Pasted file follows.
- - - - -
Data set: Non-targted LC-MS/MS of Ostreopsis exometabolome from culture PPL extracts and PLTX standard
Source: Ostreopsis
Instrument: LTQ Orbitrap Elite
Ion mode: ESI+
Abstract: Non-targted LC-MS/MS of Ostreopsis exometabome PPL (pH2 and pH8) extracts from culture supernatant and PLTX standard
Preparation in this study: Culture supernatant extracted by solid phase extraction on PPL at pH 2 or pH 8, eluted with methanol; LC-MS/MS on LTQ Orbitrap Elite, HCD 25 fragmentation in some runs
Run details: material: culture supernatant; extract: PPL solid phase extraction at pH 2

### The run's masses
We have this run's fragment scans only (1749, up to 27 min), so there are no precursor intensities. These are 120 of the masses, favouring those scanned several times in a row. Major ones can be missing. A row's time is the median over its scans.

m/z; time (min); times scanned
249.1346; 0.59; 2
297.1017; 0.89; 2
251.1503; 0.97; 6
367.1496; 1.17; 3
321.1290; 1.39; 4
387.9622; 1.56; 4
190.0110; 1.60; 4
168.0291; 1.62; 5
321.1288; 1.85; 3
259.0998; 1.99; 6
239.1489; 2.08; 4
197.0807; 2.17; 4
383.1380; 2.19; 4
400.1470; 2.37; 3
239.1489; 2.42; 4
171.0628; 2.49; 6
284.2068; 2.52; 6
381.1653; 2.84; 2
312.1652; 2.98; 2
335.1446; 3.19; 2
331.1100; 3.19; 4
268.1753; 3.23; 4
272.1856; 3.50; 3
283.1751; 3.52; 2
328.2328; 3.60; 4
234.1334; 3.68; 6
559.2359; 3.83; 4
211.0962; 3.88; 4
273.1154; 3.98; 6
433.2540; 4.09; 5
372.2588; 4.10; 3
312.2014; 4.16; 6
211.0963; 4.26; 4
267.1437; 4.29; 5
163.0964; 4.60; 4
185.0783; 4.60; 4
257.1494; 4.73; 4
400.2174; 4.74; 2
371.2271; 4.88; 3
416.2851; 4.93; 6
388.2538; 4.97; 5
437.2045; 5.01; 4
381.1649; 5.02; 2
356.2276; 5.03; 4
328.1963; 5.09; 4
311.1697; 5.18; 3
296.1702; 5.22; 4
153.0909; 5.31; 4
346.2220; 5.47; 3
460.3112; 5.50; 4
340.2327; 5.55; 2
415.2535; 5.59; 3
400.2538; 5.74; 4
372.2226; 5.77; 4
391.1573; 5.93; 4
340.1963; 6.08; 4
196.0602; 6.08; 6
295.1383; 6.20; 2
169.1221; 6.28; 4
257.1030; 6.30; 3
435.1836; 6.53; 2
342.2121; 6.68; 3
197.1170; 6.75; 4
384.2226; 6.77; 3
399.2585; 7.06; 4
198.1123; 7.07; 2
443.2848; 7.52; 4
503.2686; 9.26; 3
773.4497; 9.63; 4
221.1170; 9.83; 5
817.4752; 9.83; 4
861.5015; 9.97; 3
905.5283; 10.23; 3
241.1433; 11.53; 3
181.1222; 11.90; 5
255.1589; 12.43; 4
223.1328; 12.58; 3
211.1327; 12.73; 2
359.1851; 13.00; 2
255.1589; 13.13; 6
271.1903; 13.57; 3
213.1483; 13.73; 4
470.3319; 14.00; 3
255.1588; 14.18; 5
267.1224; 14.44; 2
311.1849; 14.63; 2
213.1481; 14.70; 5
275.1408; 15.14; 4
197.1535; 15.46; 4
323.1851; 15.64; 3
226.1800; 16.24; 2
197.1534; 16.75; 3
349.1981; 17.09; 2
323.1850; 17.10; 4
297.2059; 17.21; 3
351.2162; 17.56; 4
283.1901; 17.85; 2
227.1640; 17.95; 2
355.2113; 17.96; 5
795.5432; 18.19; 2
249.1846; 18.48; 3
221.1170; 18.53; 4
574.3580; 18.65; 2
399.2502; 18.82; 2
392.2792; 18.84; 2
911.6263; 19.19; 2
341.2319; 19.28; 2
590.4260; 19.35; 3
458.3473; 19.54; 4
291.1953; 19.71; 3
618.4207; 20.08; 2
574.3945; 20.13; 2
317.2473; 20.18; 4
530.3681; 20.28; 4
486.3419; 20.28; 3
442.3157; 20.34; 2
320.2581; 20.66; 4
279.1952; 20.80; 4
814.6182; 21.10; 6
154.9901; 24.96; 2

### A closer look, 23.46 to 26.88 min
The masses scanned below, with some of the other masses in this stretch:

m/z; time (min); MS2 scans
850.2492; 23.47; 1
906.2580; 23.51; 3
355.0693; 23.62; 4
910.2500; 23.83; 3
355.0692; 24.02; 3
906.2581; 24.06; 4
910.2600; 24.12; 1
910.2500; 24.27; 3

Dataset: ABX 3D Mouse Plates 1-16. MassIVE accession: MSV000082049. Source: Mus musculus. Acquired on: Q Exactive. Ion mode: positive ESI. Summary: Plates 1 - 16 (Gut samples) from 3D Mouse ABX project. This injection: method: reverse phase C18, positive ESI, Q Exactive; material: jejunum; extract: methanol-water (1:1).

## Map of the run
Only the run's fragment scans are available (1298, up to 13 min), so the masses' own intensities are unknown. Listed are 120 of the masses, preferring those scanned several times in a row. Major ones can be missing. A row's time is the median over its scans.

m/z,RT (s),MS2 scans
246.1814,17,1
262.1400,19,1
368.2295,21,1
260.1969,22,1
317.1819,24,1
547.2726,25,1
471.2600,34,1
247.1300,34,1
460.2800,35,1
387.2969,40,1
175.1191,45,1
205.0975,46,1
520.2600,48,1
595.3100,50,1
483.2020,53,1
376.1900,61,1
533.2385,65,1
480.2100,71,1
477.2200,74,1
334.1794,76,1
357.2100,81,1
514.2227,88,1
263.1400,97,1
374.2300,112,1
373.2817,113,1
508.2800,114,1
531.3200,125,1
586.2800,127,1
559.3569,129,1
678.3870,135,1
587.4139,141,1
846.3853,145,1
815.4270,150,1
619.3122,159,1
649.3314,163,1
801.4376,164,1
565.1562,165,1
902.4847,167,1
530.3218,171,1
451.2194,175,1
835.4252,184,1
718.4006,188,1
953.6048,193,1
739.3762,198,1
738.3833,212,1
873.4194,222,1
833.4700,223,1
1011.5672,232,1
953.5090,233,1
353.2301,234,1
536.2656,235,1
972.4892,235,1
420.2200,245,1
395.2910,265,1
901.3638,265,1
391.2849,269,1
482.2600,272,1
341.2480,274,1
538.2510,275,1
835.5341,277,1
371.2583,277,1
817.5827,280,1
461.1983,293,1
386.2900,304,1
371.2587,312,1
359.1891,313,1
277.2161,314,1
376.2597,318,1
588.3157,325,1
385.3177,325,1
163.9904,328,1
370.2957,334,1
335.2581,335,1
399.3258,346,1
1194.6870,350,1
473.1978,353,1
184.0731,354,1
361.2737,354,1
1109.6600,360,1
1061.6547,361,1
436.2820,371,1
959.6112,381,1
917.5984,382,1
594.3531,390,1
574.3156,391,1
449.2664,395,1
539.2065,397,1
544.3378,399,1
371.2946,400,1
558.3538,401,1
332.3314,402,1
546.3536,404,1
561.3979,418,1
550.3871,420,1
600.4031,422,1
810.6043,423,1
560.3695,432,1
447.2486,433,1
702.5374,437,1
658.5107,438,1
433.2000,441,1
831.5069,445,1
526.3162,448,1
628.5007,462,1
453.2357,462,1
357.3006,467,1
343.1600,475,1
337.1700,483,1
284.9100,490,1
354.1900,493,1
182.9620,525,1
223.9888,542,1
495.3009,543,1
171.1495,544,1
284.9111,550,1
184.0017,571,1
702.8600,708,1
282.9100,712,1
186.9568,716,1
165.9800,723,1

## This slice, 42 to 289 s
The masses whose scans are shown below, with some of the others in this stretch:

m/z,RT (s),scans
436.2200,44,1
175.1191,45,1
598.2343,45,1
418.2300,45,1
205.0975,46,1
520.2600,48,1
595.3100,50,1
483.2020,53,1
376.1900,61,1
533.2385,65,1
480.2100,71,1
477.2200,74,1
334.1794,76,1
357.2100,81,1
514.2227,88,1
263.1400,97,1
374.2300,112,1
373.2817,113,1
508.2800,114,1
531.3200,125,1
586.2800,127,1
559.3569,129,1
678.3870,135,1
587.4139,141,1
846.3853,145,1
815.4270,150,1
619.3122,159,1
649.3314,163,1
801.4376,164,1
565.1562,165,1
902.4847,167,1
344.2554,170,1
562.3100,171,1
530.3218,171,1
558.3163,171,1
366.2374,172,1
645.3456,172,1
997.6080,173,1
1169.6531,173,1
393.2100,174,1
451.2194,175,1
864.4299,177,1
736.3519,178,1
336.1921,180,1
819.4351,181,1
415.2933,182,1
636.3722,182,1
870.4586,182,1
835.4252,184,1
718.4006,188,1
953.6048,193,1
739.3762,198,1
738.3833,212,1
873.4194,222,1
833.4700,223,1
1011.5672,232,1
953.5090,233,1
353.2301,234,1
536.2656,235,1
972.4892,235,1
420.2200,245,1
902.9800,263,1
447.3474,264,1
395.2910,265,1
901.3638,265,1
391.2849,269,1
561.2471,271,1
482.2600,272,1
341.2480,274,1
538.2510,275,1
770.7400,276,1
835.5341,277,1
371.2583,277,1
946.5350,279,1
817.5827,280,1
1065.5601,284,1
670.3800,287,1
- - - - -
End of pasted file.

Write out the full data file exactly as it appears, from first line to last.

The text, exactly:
Data set: Non-targted LC-MS/MS of Ostreopsis exometabolome from culture PPL extracts and PLTX standard
Source: Ostreopsis
Instrument: LTQ Orbitrap Elite
Ion mode: ESI+
Abstract: Non-targted LC-MS/MS of Ostreopsis exometabome PPL (pH2 and pH8) extracts from culture supernatant and PLTX standard
Preparation in this study: Culture supernatant extracted by solid phase extraction on PPL at pH 2 or pH 8, eluted with methanol; LC-MS/MS on LTQ Orbitrap Elite, HCD 25 fragmentation in some runs
Run details: material: culture supernatant; extract: PPL solid phase extraction at pH 2

### The run's masses
We have this run's fragment scans only (1749, up to 27 min), so there are no precursor intensities. These are 120 of the masses, favouring those scanned several times in a row. Major ones can be missing. A row's time is the median over its scans.

m/z; time (min); times scanned
249.1346; 0.59; 2
297.1017; 0.89; 2
251.1503; 0.97; 6
367.1496; 1.17; 3
321.1290; 1.39; 4
387.9622; 1.56; 4
190.0110; 1.60; 4
168.0291; 1.62; 5
321.1288; 1.85; 3
259.0998; 1.99; 6
239.1489; 2.08; 4
197.0807; 2.17; 4
383.1380; 2.19; 4
400.1470; 2.37; 3
239.1489; 2.42; 4
171.0628; 2.49; 6
284.2068; 2.52; 6
381.1653; 2.84; 2
312.1652; 2.98; 2
335.1446; 3.19; 2
331.1100; 3.19; 4
268.1753; 3.23; 4
272.1856; 3.50; 3
283.1751; 3.52; 2
328.2328; 3.60; 4
234.1334; 3.68; 6
559.2359; 3.83; 4
211.0962; 3.88; 4
273.1154; 3.98; 6
433.2540; 4.09; 5
372.2588; 4.10; 3
312.2014; 4.16; 6
211.0963; 4.26; 4
267.1437; 4.29; 5
163.0964; 4.60; 4
185.0783; 4.60; 4
257.1494; 4.73; 4
400.2174; 4.74; 2
371.2271; 4.88; 3
416.2851; 4.93; 6
388.2538; 4.97; 5
437.2045; 5.01; 4
381.1649; 5.02; 2
356.2276; 5.03; 4
328.1963; 5.09; 4
311.1697; 5.18; 3
296.1702; 5.22; 4
153.0909; 5.31; 4
346.2220; 5.47; 3
460.3112; 5.50; 4
340.2327; 5.55; 2
415.2535; 5.59; 3
400.2538; 5.74; 4
372.2226; 5.77; 4
391.1573; 5.93; 4
340.1963; 6.08; 4
196.0602; 6.08; 6
295.1383; 6.20; 2
169.1221; 6.28; 4
257.1030; 6.30; 3
435.1836; 6.53; 2
342.2121; 6.68; 3
197.1170; 6.75; 4
384.2226; 6.77; 3
399.2585; 7.06; 4
198.1123; 7.07; 2
443.2848; 7.52; 4
503.2686; 9.26; 3
773.4497; 9.63; 4
221.1170; 9.83; 5
817.4752; 9.83; 4
861.5015; 9.97; 3
905.5283; 10.23; 3
241.1433; 11.53; 3
181.1222; 11.90; 5
255.1589; 12.43; 4
223.1328; 12.58; 3
211.1327; 12.73; 2
359.1851; 13.00; 2
255.1589; 13.13; 6
271.1903; 13.57; 3
213.1483; 13.73; 4
470.3319; 14.00; 3
255.1588; 14.18; 5
267.1224; 14.44; 2
311.1849; 14.63; 2
213.1481; 14.70; 5
275.1408; 15.14; 4
197.1535; 15.46; 4
323.1851; 15.64; 3
226.1800; 16.24; 2
197.1534; 16.75; 3
349.1981; 17.09; 2
323.1850; 17.10; 4
297.2059; 17.21; 3
351.2162; 17.56; 4
283.1901; 17.85; 2
227.1640; 17.95; 2
355.2113; 17.96; 5
795.5432; 18.19; 2
249.1846; 18.48; 3
221.1170; 18.53; 4
574.3580; 18.65; 2
399.2502; 18.82; 2
392.2792; 18.84; 2
911.6263; 19.19; 2
341.2319; 19.28; 2
590.4260; 19.35; 3
458.3473; 19.54; 4
291.1953; 19.71; 3
618.4207; 20.08; 2
574.3945; 20.13; 2
317.2473; 20.18; 4
530.3681; 20.28; 4
486.3419; 20.28; 3
442.3157; 20.34; 2
320.2581; 20.66; 4
279.1952; 20.80; 4
814.6182; 21.10; 6
154.9901; 24.96; 2

### A closer look, 23.46 to 26.88 min
The masses scanned below, with some of the other masses in this stretch:

m/z; time (min); MS2 scans
850.2492; 23.47; 1
906.2580; 23.51; 3
355.0693; 23.62; 4
910.2500; 23.83; 3
355.0692; 24.02; 3
906.2581; 24.06; 4
910.2600; 24.12; 1
910.2500; 24.27; 3

Dataset: ABX 3D Mouse Plates 1-16. MassIVE accession: MSV000082049. Source: Mus musculus. Acquired on: Q Exactive. Ion mode: positive ESI. Summary: Plates 1 - 16 (Gut samples) from 3D Mouse ABX project. This injection: method: reverse phase C18, positive ESI, Q Exactive; material: jejunum; extract: methanol-water (1:1).

## Map of the run
Only the run's fragment scans are available (1298, up to 13 min), so the masses' own intensities are unknown. Listed are 120 of the masses, preferring those scanned several times in a row. Major ones can be missing. A row's time is the median over its scans.

m/z,RT (s),MS2 scans
246.1814,17,1
262.1400,19,1
368.2295,21,1
260.1969,22,1
317.1819,24,1
547.2726,25,1
471.2600,34,1
247.1300,34,1
460.2800,35,1
387.2969,40,1
175.1191,45,1
205.0975,46,1
520.2600,48,1
595.3100,50,1
483.2020,53,1
376.1900,61,1
533.2385,65,1
480.2100,71,1
477.2200,74,1
334.1794,76,1
357.2100,81,1
514.2227,88,1
263.1400,97,1
374.2300,112,1
373.2817,113,1
508.2800,114,1
531.3200,125,1
586.2800,127,1
559.3569,129,1
678.3870,135,1
587.4139,141,1
846.3853,145,1
815.4270,150,1
619.3122,159,1
649.3314,163,1
801.4376,164,1
565.1562,165,1
902.4847,167,1
530.3218,171,1
451.2194,175,1
835.4252,184,1
718.4006,188,1
953.6048,193,1
739.3762,198,1
738.3833,212,1
873.4194,222,1
833.4700,223,1
1011.5672,232,1
953.5090,233,1
353.2301,234,1
536.2656,235,1
972.4892,235,1
420.2200,245,1
395.2910,265,1
901.3638,265,1
391.2849,269,1
482.2600,272,1
341.2480,274,1
538.2510,275,1
835.5341,277,1
371.2583,277,1
817.5827,280,1
461.1983,293,1
386.2900,304,1
371.2587,312,1
359.1891,313,1
277.2161,314,1
376.2597,318,1
588.3157,325,1
385.3177,325,1
163.9904,328,1
370.2957,334,1
335.2581,335,1
399.3258,346,1
1194.6870,350,1
473.1978,353,1
184.0731,354,1
361.2737,354,1
1109.6600,360,1
1061.6547,361,1
436.2820,371,1
959.6112,381,1
917.5984,382,1
594.3531,390,1
574.3156,391,1
449.2664,395,1
539.2065,397,1
544.3378,399,1
371.2946,400,1
558.3538,401,1
332.3314,402,1
546.3536,404,1
561.3979,418,1
550.3871,420,1
600.4031,422,1
810.6043,423,1
560.3695,432,1
447.2486,433,1
702.5374,437,1
658.5107,438,1
433.2000,441,1
831.5069,445,1
526.3162,448,1
628.5007,462,1
453.2357,462,1
357.3006,467,1
343.1600,475,1
337.1700,483,1
284.9100,490,1
354.1900,493,1
182.9620,525,1
223.9888,542,1
495.3009,543,1
171.1495,544,1
284.9111,550,1
184.0017,571,1
702.8600,708,1
282.9100,712,1
186.9568,716,1
165.9800,723,1

## This slice, 42 to 289 s
The masses whose scans are shown below, with some of the others in this stretch:

m/z,RT (s),scans
436.2200,44,1
175.1191,45,1
598.2343,45,1
418.2300,45,1
205.0975,46,1
520.2600,48,1
595.3100,50,1
483.2020,53,1
376.1900,61,1
533.2385,65,1
480.2100,71,1
477.2200,74,1
334.1794,76,1
357.2100,81,1
514.2227,88,1
263.1400,97,1
374.2300,112,1
373.2817,113,1
508.2800,114,1
531.3200,125,1
586.2800,127,1
559.3569,129,1
678.3870,135,1
587.4139,141,1
846.3853,145,1
815.4270,150,1
619.3122,159,1
649.3314,163,1
801.4376,164,1
565.1562,165,1
902.4847,167,1
344.2554,170,1
562.3100,171,1
530.3218,171,1
558.3163,171,1
366.2374,172,1
645.3456,172,1
997.6080,173,1
1169.6531,173,1
393.2100,174,1
451.2194,175,1
864.4299,177,1
736.3519,178,1
336.1921,180,1
819.4351,181,1
415.2933,182,1
636.3722,182,1
870.4586,182,1
835.4252,184,1
718.4006,188,1
953.6048,193,1
739.3762,198,1
738.3833,212,1
873.4194,222,1
833.4700,223,1
1011.5672,232,1
953.5090,233,1
353.2301,234,1
536.2656,235,1
972.4892,235,1
420.2200,245,1
902.9800,263,1
447.3474,264,1
395.2910,265,1
901.3638,265,1
391.2849,269,1
561.2471,271,1
482.2600,272,1
341.2480,274,1
538.2510,275,1
770.7400,276,1
835.5341,277,1
371.2583,277,1
946.5350,279,1
817.5827,280,1
1065.5601,284,1
670.3800,287,1